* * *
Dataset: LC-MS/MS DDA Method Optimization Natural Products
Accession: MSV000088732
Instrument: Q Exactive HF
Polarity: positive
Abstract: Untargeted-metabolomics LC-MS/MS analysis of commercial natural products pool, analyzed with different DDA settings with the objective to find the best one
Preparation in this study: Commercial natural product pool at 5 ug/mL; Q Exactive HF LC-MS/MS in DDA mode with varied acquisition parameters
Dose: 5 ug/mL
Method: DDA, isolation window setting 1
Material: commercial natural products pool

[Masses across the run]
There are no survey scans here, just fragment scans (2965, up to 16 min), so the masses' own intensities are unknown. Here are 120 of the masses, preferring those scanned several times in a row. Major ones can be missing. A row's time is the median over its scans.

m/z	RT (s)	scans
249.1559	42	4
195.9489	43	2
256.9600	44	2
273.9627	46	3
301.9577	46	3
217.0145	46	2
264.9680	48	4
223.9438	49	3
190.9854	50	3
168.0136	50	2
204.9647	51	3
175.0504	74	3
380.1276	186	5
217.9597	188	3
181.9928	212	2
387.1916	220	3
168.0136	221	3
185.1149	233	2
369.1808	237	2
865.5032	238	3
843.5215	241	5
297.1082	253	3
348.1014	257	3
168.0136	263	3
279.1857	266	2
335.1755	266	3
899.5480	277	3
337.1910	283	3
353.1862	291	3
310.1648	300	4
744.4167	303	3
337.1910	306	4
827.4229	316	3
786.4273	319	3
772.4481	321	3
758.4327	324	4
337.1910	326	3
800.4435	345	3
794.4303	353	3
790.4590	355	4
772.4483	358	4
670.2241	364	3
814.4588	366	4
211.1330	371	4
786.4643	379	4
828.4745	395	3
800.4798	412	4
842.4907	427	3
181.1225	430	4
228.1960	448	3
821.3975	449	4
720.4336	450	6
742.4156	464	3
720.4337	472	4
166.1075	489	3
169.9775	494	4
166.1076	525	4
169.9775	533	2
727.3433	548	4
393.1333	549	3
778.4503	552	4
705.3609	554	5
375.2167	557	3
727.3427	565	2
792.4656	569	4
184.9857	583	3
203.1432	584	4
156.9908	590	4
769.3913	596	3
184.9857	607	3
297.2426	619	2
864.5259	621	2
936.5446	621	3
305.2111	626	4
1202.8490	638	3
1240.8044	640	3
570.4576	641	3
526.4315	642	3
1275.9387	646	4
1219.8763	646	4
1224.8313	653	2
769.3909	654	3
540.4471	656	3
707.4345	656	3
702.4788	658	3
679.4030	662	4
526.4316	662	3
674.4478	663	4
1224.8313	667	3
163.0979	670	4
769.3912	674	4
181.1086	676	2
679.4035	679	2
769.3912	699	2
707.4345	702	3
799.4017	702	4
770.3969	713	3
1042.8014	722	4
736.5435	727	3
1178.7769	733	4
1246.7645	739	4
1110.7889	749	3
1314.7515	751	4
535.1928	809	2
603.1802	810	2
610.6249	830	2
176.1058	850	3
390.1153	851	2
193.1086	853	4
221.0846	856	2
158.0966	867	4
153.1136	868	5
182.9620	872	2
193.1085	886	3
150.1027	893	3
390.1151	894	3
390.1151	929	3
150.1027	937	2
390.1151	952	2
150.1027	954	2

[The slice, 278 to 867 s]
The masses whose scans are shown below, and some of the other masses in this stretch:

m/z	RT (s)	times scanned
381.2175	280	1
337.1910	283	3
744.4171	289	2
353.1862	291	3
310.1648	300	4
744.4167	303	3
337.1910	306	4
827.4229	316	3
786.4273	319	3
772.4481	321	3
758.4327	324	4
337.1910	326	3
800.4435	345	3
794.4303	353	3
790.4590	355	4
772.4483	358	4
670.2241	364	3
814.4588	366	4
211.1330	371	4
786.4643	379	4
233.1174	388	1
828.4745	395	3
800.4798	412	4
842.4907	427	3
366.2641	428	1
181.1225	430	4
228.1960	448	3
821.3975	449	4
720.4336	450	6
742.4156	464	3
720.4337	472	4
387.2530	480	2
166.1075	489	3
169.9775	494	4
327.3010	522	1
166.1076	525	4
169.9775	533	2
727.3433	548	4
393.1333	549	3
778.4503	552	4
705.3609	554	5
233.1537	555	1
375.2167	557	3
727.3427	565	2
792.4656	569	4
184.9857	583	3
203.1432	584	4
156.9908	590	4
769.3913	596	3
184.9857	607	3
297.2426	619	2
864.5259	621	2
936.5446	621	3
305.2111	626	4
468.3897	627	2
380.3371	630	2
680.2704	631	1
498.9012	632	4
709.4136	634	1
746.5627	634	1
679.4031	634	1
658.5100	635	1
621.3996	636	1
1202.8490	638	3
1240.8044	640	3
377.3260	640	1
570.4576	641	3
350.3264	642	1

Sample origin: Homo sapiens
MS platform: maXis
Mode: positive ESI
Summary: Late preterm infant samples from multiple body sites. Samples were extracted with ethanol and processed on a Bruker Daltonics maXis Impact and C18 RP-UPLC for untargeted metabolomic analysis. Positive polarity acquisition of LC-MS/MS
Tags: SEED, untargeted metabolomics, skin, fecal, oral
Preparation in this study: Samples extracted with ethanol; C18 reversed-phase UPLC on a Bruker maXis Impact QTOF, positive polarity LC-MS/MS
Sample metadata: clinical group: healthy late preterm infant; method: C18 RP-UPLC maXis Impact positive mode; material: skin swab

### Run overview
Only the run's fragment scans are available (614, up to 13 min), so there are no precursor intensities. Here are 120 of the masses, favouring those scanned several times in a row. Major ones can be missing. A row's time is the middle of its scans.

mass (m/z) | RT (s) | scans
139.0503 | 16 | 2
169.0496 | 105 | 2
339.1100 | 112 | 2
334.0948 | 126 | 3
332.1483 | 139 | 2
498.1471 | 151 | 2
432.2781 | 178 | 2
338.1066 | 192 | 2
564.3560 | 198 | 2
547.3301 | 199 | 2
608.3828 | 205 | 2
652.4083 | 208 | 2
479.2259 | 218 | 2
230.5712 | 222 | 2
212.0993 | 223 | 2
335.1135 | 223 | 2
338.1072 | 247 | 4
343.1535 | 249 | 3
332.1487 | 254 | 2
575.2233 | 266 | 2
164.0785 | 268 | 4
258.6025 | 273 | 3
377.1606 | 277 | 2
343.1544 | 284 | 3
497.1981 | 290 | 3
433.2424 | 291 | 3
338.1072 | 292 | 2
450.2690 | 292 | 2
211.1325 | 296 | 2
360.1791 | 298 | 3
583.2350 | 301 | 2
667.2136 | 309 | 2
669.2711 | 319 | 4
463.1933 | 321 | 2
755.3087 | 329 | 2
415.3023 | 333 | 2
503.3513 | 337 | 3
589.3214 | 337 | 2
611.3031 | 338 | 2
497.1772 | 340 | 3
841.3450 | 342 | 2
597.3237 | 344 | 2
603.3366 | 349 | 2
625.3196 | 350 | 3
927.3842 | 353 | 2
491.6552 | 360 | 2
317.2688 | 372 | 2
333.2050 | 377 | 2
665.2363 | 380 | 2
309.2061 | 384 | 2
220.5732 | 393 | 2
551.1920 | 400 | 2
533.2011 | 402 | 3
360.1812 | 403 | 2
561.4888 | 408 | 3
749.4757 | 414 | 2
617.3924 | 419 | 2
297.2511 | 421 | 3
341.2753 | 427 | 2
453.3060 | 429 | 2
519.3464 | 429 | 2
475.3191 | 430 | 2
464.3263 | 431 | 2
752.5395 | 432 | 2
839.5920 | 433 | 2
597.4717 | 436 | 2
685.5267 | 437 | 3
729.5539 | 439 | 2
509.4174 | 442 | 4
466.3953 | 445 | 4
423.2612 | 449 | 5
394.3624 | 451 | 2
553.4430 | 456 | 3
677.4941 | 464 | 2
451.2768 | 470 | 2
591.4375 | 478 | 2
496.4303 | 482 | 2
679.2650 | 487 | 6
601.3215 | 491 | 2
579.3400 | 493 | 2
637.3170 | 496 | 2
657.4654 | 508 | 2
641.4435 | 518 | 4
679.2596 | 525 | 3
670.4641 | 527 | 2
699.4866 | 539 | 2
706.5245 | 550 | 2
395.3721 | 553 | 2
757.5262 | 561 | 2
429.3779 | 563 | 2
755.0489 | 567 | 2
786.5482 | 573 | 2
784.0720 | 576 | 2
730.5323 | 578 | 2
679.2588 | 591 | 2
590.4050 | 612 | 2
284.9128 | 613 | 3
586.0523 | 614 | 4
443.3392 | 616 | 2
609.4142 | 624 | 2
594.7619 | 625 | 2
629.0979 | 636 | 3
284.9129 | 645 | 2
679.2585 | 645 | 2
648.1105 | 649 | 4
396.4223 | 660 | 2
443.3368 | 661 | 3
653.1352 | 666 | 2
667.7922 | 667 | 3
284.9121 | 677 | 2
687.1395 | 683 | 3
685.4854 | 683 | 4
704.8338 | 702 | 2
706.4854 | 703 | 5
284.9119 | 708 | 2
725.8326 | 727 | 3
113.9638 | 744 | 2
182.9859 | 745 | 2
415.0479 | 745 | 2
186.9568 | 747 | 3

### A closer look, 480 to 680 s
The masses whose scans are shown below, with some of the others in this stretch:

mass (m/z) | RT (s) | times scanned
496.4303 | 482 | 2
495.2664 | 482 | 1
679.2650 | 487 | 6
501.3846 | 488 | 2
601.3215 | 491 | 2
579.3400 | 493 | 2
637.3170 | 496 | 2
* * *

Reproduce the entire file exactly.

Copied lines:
Dataset: LC-MS/MS DDA Method Optimization Natural Products
Accession: MSV000088732
Instrument: Q Exactive HF
Polarity: positive
Abstract: Untargeted-metabolomics LC-MS/MS analysis of commercial natural products pool, analyzed with different DDA settings with the objective to find the best one
Preparation in this study: Commercial natural product pool at 5 ug/mL; Q Exactive HF LC-MS/MS in DDA mode with varied acquisition parameters
Dose: 5 ug/mL
Method: DDA, isolation window setting 1
Material: commercial natural products pool

[Masses across the run]
There are no survey scans here, just fragment scans (2965, up to 16 min), so the masses' own intensities are unknown. Here are 120 of the masses, preferring those scanned several times in a row. Major ones can be missing. A row's time is the median over its scans.

m/z	RT (s)	scans
249.1559	42	4
195.9489	43	2
256.9600	44	2
273.9627	46	3
301.9577	46	3
217.0145	46	2
264.9680	48	4
223.9438	49	3
190.9854	50	3
168.0136	50	2
204.9647	51	3
175.0504	74	3
380.1276	186	5
217.9597	188	3
181.9928	212	2
387.1916	220	3
168.0136	221	3
185.1149	233	2
369.1808	237	2
865.5032	238	3
843.5215	241	5
297.1082	253	3
348.1014	257	3
168.0136	263	3
279.1857	266	2
335.1755	266	3
899.5480	277	3
337.1910	283	3
353.1862	291	3
310.1648	300	4
744.4167	303	3
337.1910	306	4
827.4229	316	3
786.4273	319	3
772.4481	321	3
758.4327	324	4
337.1910	326	3
800.4435	345	3
794.4303	353	3
790.4590	355	4
772.4483	358	4
670.2241	364	3
814.4588	366	4
211.1330	371	4
786.4643	379	4
828.4745	395	3
800.4798	412	4
842.4907	427	3
181.1225	430	4
228.1960	448	3
821.3975	449	4
720.4336	450	6
742.4156	464	3
720.4337	472	4
166.1075	489	3
169.9775	494	4
166.1076	525	4
169.9775	533	2
727.3433	548	4
393.1333	549	3
778.4503	552	4
705.3609	554	5
375.2167	557	3
727.3427	565	2
792.4656	569	4
184.9857	583	3
203.1432	584	4
156.9908	590	4
769.3913	596	3
184.9857	607	3
297.2426	619	2
864.5259	621	2
936.5446	621	3
305.2111	626	4
1202.8490	638	3
1240.8044	640	3
570.4576	641	3
526.4315	642	3
1275.9387	646	4
1219.8763	646	4
1224.8313	653	2
769.3909	654	3
540.4471	656	3
707.4345	656	3
702.4788	658	3
679.4030	662	4
526.4316	662	3
674.4478	663	4
1224.8313	667	3
163.0979	670	4
769.3912	674	4
181.1086	676	2
679.4035	679	2
769.3912	699	2
707.4345	702	3
799.4017	702	4
770.3969	713	3
1042.8014	722	4
736.5435	727	3
1178.7769	733	4
1246.7645	739	4
1110.7889	749	3
1314.7515	751	4
535.1928	809	2
603.1802	810	2
610.6249	830	2
176.1058	850	3
390.1153	851	2
193.1086	853	4
221.0846	856	2
158.0966	867	4
153.1136	868	5
182.9620	872	2
193.1085	886	3
150.1027	893	3
390.1151	894	3
390.1151	929	3
150.1027	937	2
390.1151	952	2
150.1027	954	2

[The slice, 278 to 867 s]
The masses whose scans are shown below, and some of the other masses in this stretch:

m/z	RT (s)	times scanned
381.2175	280	1
337.1910	283	3
744.4171	289	2
353.1862	291	3
310.1648	300	4
744.4167	303	3
337.1910	306	4
827.4229	316	3
786.4273	319	3
772.4481	321	3
758.4327	324	4
337.1910	326	3
800.4435	345	3
794.4303	353	3
790.4590	355	4
772.4483	358	4
670.2241	364	3
814.4588	366	4
211.1330	371	4
786.4643	379	4
233.1174	388	1
828.4745	395	3
800.4798	412	4
842.4907	427	3
366.2641	428	1
181.1225	430	4
228.1960	448	3
821.3975	449	4
720.4336	450	6
742.4156	464	3
720.4337	472	4
387.2530	480	2
166.1075	489	3
169.9775	494	4
327.3010	522	1
166.1076	525	4
169.9775	533	2
727.3433	548	4
393.1333	549	3
778.4503	552	4
705.3609	554	5
233.1537	555	1
375.2167	557	3
727.3427	565	2
792.4656	569	4
184.9857	583	3
203.1432	584	4
156.9908	590	4
769.3913	596	3
184.9857	607	3
297.2426	619	2
864.5259	621	2
936.5446	621	3
305.2111	626	4
468.3897	627	2
380.3371	630	2
680.2704	631	1
498.9012	632	4
709.4136	634	1
746.5627	634	1
679.4031	634	1
658.5100	635	1
621.3996	636	1
1202.8490	638	3
1240.8044	640	3
377.3260	640	1
570.4576	641	3
350.3264	642	1

Sample origin: Homo sapiens
MS platform: maXis
Mode: positive ESI
Summary: Late preterm infant samples from multiple body sites. Samples were extracted with ethanol and processed on a Bruker Daltonics maXis Impact and C18 RP-UPLC for untargeted metabolomic analysis. Positive polarity acquisition of LC-MS/MS
Tags: SEED, untargeted metabolomics, skin, fecal, oral
Preparation in this study: Samples extracted with ethanol; C18 reversed-phase UPLC on a Bruker maXis Impact QTOF, positive polarity LC-MS/MS
Sample metadata: clinical group: healthy late preterm infant; method: C18 RP-UPLC maXis Impact positive mode; material: skin swab

### Run overview
Only the run's fragment scans are available (614, up to 13 min), so there are no precursor intensities. Here are 120 of the masses, favouring those scanned several times in a row. Major ones can be missing. A row's time is the middle of its scans.

mass (m/z) | RT (s) | scans
139.0503 | 16 | 2
169.0496 | 105 | 2
339.1100 | 112 | 2
334.0948 | 126 | 3
332.1483 | 139 | 2
498.1471 | 151 | 2
432.2781 | 178 | 2
338.1066 | 192 | 2
564.3560 | 198 | 2
547.3301 | 199 | 2
608.3828 | 205 | 2
652.4083 | 208 | 2
479.2259 | 218 | 2
230.5712 | 222 | 2
212.0993 | 223 | 2
335.1135 | 223 | 2
338.1072 | 247 | 4
343.1535 | 249 | 3
332.1487 | 254 | 2
575.2233 | 266 | 2
164.0785 | 268 | 4
258.6025 | 273 | 3
377.1606 | 277 | 2
343.1544 | 284 | 3
497.1981 | 290 | 3
433.2424 | 291 | 3
338.1072 | 292 | 2
450.2690 | 292 | 2
211.1325 | 296 | 2
360.1791 | 298 | 3
583.2350 | 301 | 2
667.2136 | 309 | 2
669.2711 | 319 | 4
463.1933 | 321 | 2
755.3087 | 329 | 2
415.3023 | 333 | 2
503.3513 | 337 | 3
589.3214 | 337 | 2
611.3031 | 338 | 2
497.1772 | 340 | 3
841.3450 | 342 | 2
597.3237 | 344 | 2
603.3366 | 349 | 2
625.3196 | 350 | 3
927.3842 | 353 | 2
491.6552 | 360 | 2
317.2688 | 372 | 2
333.2050 | 377 | 2
665.2363 | 380 | 2
309.2061 | 384 | 2
220.5732 | 393 | 2
551.1920 | 400 | 2
533.2011 | 402 | 3
360.1812 | 403 | 2
561.4888 | 408 | 3
749.4757 | 414 | 2
617.3924 | 419 | 2
297.2511 | 421 | 3
341.2753 | 427 | 2
453.3060 | 429 | 2
519.3464 | 429 | 2
475.3191 | 430 | 2
464.3263 | 431 | 2
752.5395 | 432 | 2
839.5920 | 433 | 2
597.4717 | 436 | 2
685.5267 | 437 | 3
729.5539 | 439 | 2
509.4174 | 442 | 4
466.3953 | 445 | 4
423.2612 | 449 | 5
394.3624 | 451 | 2
553.4430 | 456 | 3
677.4941 | 464 | 2
451.2768 | 470 | 2
591.4375 | 478 | 2
496.4303 | 482 | 2
679.2650 | 487 | 6
601.3215 | 491 | 2
579.3400 | 493 | 2
637.3170 | 496 | 2
657.4654 | 508 | 2
641.4435 | 518 | 4
679.2596 | 525 | 3
670.4641 | 527 | 2
699.4866 | 539 | 2
706.5245 | 550 | 2
395.3721 | 553 | 2
757.5262 | 561 | 2
429.3779 | 563 | 2
755.0489 | 567 | 2
786.5482 | 573 | 2
784.0720 | 576 | 2
730.5323 | 578 | 2
679.2588 | 591 | 2
590.4050 | 612 | 2
284.9128 | 613 | 3
586.0523 | 614 | 4
443.3392 | 616 | 2
609.4142 | 624 | 2
594.7619 | 625 | 2
629.0979 | 636 | 3
284.9129 | 645 | 2
679.2585 | 645 | 2
648.1105 | 649 | 4
396.4223 | 660 | 2
443.3368 | 661 | 3
653.1352 | 666 | 2
667.7922 | 667 | 3
284.9121 | 677 | 2
687.1395 | 683 | 3
685.4854 | 683 | 4
704.8338 | 702 | 2
706.4854 | 703 | 5
284.9119 | 708 | 2
725.8326 | 727 | 3
113.9638 | 744 | 2
182.9859 | 745 | 2
415.0479 | 745 | 2
186.9568 | 747 | 3

### A closer look, 480 to 680 s
The masses whose scans are shown below, with some of the others in this stretch:

mass (m/z) | RT (s) | times scanned
496.4303 | 482 | 2
495.2664 | 482 | 1
679.2650 | 487 | 6
501.3846 | 488 | 2
601.3215 | 491 | 2
579.3400 | 493 | 2
637.3170 | 496 | 2